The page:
Defeat of the Suitors: Band Camp
I can still feel the absolute horror of band camp like it was yesterday. My fingers slipping over the keys, the sunburn on my shoulders peeling and rubbing against my neck strap, my thoughts as the director finally called for lunch break, it all comes back in a flash. My legs ached of the thought of going back in 99° weather; they screamed as we started up again day after day. I pushed, willing myself not to pass out in the middle of the field. Even as a freshman, there were no excuses. You march and do it correctly; you stand at attention and do it correctly. My body, physically and emotionally, was put to the test. I was sure that the odds were against me; by the end of the first day I felt as though my best option was to leave band completely and join something like the chess club. The end of the week came at a slow pace, but when it did, I was relieved. I was surrounded by both old and new friends; I knew then, as I looked over all I had accomplished, that I wouldn't die during marching season as I originally thought.
Circe's Advice: Kylie Logue
"Your shoes don't matter. Your shirt doesn't matter. Your new $100 jeans are stupid and probably matter the least. Life isn't about those things, so why do we dwell on them? We tell ourselves that it's for us. We say that we want to feel pretty, and those things make us pretty. It doesn't. The problem is that we are bombarded with pictures of the so-called perfect woman and we think that the only way we can be loved is to be that woman. I good person, a good friend, will tell you that you're beautiful when you're sitting on the couch watching the Titanic movie, eating chocolate, and crying your eyes out, and they'll be right. They'll be right because you are beautiful every day, whether you're in a stunning gown or your grey sweatpants and an extra large shirt. Remember that, and you'll know the meaning of this, of life."
My friend Kylie Logue said this to me when I first left Kentucky. She told me that she had sat down to write a whole speech, one that would stay with me until we met up with each other again. I scribbled it down on a piece of notebook paper, and I recently found it in a stack of papers on my desk. It was the last day of school for me at Wassom Middle School. I had just cleaned out my locker; my backpack was stuffed to the brim with cards and goodbye letters from my friends. Kylie said this to me as we walked down the blue painted hallway, and I remember thinking, "She's exactly right." Since then, I have lived my life like there really isn't a tomorrow. I go with whatever life brings me. I take it full on and handle it my own way. Though some people tend to look at me like I'm crazy, I look back and laugh because I am the one enjoying every second while they are busy trying to figure out how to get the latest trend.
Scylla and Charybdis: Getting Adopted
The most difficult decision I ever had to make was about whether to let my father adopt me or not. Technically, the man I call my father is not my blood relative, but it did not change my decision. When I was eight years old, talk about letting him adopt me came up. This was difficult for me to decide only because I would be changing my last name. At that time, it was Wilson; if my dad adopted me, it would become La Forest. I wanted desperately to hold on to my Wilson name because it seemed famous to me. I saw tennis balls, footballs, stores, all with the name Wilson. Even the soccer ball in Cast Away was named Wilson! As a young child, that appealed to me. Finally though, after a lot of thought, I went ahead with it anyway. My father adopted me and, after I asked the judge myself, I even got to keep my name. I got laughed at, I'm sure, when people printed out the birth certificate with my whole name, Laurel Emma Bailey Wilson-La Forest.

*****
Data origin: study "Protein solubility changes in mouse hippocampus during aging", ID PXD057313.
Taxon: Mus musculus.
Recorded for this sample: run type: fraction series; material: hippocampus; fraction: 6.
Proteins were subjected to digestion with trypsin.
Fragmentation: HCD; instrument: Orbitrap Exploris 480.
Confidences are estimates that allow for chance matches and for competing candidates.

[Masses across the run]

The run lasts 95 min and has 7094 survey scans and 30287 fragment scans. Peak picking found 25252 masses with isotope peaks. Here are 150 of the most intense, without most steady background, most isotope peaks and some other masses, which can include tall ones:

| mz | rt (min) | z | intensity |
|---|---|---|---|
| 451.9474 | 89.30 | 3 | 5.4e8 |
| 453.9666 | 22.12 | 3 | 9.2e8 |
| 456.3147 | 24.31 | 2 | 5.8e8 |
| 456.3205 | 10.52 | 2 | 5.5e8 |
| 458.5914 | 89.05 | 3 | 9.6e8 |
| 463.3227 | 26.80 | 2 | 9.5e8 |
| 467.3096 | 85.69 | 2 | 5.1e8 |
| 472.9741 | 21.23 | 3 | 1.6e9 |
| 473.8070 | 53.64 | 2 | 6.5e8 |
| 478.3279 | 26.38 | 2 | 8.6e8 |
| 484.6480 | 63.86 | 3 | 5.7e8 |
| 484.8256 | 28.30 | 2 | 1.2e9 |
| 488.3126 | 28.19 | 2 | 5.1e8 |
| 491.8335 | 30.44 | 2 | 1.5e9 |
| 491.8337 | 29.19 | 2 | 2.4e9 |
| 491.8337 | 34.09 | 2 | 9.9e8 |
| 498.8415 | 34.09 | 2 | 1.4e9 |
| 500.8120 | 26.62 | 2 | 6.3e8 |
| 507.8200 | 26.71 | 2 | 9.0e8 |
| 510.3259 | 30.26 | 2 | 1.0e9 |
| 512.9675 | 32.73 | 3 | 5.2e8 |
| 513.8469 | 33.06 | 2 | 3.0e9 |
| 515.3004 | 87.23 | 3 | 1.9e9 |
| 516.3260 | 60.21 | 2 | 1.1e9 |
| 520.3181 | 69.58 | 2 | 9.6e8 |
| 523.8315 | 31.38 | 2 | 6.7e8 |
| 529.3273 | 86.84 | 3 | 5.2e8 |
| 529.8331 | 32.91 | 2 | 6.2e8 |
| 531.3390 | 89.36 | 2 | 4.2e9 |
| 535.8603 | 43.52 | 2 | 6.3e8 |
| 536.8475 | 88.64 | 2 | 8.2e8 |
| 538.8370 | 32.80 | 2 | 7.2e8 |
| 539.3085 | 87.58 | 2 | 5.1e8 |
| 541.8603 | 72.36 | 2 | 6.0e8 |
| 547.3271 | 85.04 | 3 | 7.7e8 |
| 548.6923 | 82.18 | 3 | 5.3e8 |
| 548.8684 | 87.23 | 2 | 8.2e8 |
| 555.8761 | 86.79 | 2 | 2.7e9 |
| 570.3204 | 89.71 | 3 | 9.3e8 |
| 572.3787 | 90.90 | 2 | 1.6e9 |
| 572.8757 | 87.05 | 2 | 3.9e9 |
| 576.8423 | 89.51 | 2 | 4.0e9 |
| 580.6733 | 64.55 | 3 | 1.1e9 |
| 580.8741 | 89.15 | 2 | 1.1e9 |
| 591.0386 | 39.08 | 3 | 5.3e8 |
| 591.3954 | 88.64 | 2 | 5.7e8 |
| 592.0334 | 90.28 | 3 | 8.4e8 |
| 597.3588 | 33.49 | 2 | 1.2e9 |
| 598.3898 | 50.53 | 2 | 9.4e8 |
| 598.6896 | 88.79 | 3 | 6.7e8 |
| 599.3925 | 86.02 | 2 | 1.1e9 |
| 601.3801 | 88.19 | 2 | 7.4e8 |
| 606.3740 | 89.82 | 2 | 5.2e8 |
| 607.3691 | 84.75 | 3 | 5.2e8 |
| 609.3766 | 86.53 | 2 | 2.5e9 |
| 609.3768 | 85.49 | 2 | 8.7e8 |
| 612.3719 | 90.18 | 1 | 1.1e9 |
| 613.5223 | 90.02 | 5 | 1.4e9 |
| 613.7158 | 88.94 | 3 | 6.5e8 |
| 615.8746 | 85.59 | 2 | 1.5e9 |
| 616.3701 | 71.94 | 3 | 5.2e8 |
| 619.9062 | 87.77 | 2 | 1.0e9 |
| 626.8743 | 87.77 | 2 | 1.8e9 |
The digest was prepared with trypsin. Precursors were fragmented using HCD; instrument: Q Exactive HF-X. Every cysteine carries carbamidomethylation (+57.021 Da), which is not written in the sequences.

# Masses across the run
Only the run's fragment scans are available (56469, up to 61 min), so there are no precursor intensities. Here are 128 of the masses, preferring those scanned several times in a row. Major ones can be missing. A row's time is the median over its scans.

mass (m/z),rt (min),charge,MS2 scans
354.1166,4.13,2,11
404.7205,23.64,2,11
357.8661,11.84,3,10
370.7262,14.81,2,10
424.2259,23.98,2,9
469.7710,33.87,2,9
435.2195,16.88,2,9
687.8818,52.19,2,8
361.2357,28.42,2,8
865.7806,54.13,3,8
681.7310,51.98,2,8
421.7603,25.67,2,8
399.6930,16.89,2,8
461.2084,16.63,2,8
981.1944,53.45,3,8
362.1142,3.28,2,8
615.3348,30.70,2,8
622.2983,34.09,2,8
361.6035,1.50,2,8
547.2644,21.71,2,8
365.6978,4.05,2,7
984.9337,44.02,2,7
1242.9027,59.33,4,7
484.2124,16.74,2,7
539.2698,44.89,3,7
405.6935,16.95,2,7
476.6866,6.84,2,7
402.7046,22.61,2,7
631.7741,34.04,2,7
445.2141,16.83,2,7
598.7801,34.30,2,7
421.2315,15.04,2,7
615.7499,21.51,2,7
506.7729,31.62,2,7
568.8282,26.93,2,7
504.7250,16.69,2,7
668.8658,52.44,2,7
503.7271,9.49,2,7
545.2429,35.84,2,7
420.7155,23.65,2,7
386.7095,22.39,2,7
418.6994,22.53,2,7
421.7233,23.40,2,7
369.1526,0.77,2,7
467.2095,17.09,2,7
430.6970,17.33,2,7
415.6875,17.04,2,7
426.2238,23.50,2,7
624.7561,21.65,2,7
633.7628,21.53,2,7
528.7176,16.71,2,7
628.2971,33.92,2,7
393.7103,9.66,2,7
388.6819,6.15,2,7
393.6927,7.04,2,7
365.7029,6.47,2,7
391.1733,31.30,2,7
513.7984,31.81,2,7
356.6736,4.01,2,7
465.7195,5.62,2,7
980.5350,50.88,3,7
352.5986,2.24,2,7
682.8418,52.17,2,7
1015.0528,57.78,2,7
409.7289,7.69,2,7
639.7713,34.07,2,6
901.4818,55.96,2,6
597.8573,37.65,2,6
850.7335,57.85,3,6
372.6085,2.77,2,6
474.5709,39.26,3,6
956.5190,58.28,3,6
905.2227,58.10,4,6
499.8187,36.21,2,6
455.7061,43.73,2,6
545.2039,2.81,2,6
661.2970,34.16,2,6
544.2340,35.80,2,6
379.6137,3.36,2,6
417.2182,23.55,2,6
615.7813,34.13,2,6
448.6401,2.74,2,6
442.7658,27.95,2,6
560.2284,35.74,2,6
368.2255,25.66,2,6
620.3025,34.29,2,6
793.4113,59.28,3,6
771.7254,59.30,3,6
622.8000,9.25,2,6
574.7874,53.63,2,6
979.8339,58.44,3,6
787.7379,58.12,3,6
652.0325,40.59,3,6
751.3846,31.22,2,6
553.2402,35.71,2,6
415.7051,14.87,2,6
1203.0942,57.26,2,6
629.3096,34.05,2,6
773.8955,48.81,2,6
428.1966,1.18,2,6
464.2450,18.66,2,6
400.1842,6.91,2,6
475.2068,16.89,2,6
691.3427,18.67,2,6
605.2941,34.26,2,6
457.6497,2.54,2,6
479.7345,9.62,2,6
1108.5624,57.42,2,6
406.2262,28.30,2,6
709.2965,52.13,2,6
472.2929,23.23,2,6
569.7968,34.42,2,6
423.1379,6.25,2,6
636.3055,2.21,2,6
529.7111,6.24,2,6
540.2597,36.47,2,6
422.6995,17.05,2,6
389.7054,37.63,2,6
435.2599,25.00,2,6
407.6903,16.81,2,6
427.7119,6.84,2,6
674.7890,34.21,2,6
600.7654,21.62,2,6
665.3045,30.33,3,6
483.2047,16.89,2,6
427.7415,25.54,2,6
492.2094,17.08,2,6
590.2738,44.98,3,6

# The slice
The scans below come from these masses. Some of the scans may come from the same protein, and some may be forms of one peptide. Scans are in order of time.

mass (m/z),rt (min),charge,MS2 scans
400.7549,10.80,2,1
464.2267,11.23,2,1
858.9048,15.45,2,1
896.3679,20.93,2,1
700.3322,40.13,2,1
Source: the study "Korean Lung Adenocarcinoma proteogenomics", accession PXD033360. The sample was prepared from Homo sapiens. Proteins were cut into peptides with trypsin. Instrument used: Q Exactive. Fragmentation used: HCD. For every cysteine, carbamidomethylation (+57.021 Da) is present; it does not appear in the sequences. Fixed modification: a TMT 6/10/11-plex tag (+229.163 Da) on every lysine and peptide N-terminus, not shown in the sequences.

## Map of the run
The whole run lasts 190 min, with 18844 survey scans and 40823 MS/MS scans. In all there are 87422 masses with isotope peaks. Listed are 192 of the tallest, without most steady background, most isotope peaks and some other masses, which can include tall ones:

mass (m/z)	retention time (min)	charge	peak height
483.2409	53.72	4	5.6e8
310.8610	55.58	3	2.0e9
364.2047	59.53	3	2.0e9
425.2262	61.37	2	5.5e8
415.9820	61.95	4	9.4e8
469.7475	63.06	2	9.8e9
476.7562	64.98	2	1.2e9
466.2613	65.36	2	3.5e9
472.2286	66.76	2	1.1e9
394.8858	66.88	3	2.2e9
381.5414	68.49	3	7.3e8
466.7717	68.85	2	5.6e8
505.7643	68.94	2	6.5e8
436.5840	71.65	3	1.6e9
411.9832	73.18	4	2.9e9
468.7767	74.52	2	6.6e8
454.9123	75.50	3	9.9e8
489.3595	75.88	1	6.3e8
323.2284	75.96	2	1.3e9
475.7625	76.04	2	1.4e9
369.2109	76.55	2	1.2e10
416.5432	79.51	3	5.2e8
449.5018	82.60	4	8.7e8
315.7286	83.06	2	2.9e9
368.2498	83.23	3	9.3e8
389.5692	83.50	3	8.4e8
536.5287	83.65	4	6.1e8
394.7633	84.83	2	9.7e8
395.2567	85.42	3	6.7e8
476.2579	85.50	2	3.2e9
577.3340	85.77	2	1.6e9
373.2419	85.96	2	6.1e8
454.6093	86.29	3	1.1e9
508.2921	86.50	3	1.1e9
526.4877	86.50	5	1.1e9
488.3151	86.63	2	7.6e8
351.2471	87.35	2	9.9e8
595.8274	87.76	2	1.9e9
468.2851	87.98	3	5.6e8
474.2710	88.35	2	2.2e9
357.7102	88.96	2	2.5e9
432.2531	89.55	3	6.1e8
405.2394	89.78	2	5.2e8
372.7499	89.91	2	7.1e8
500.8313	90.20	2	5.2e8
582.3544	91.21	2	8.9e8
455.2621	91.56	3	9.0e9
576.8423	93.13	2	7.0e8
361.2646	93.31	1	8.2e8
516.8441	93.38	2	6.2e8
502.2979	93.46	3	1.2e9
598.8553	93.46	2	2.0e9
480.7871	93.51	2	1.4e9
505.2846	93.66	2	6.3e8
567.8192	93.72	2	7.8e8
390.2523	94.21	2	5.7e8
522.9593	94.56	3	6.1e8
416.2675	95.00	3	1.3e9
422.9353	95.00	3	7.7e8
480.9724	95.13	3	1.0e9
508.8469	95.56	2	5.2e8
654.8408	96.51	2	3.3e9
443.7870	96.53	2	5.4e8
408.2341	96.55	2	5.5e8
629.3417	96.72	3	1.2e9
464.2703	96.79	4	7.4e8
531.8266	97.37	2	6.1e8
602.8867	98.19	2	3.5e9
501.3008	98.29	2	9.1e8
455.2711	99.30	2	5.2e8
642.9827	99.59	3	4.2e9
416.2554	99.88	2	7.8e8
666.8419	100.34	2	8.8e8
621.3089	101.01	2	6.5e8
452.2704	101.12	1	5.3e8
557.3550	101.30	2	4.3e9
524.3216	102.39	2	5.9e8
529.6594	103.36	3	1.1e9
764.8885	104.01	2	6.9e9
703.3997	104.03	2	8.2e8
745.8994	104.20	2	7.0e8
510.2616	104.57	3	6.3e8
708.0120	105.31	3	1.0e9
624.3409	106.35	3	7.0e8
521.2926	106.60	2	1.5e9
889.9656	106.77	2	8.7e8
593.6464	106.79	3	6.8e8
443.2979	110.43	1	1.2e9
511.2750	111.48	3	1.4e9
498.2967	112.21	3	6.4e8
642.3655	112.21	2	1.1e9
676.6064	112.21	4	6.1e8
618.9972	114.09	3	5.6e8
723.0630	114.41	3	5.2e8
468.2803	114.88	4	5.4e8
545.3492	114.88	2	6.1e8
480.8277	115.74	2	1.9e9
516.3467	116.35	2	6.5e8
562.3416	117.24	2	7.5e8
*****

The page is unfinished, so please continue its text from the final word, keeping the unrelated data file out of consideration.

The Lotus Eaters: The Titanic Museum
One of the strangest things that I've ever experienced was at Georgia Aquarium while the Titanic exhibit was open. We went to the museum just after the TV show Ghost Hunters was filmed there. For those of you who don't know, the show consists of a group of people (TAPS) that do in-depth research and experiments about paranormal activity in buildings. There is still a lot of speculation on whether the Titanic, and its artifacts, are haunted, which I did not know when we went to the museum. What I remember most are my feelings when we entered the Titanic exhibit. I was cold, scared, and though I wanted to see the exhibit, I also wanted to leave. I had pressed the feelings to the side, laughing at myself for them, and then we entered the room with the names of people who had died on the Titanic. Just outside the door, my mom stopped to take pictures of some of the dishes that were cased in a glass container. All of a sudden, the room got cold. It felt as though ice was being poured on top of my head, rolling down and quickly melting over my skin. It encased me entirely, and swirled around my trembling body, then fell away slowly in blocks again. My mother had a weird look on her face, and I asked her what was wrong. She said that her camera battery had just died, even though she had charged it fully before we left home and we weren't through even half of the exhibit yet.
The Cave of the Cyclops: The Semi truck
My narrow escape took place while I was still in Fort Campbell, Kentucky. We were at the big intersection just after the gate; my dad was driving. To our left was the road we took to go home, and to our right was a big lot that semi trucks filled their gas tanks at. We were at a red light, and like we usually do, my family was talking about the latest movie we had seen. The light turned green a few seconds after we completely stopped, and my dad hit the gas pedal, getting ready to turn toward our home. My mom looked out the passenger side window and screamed stop at the top of her lungs. My dad hit the brakes and looked towards my mom and the semi truck that was going past the front of our car at an immeasurable speed according to my seven year old brain. The semi truck honked, loudly, like we were the ones doing something wrong during our green light.
Laurel La Forest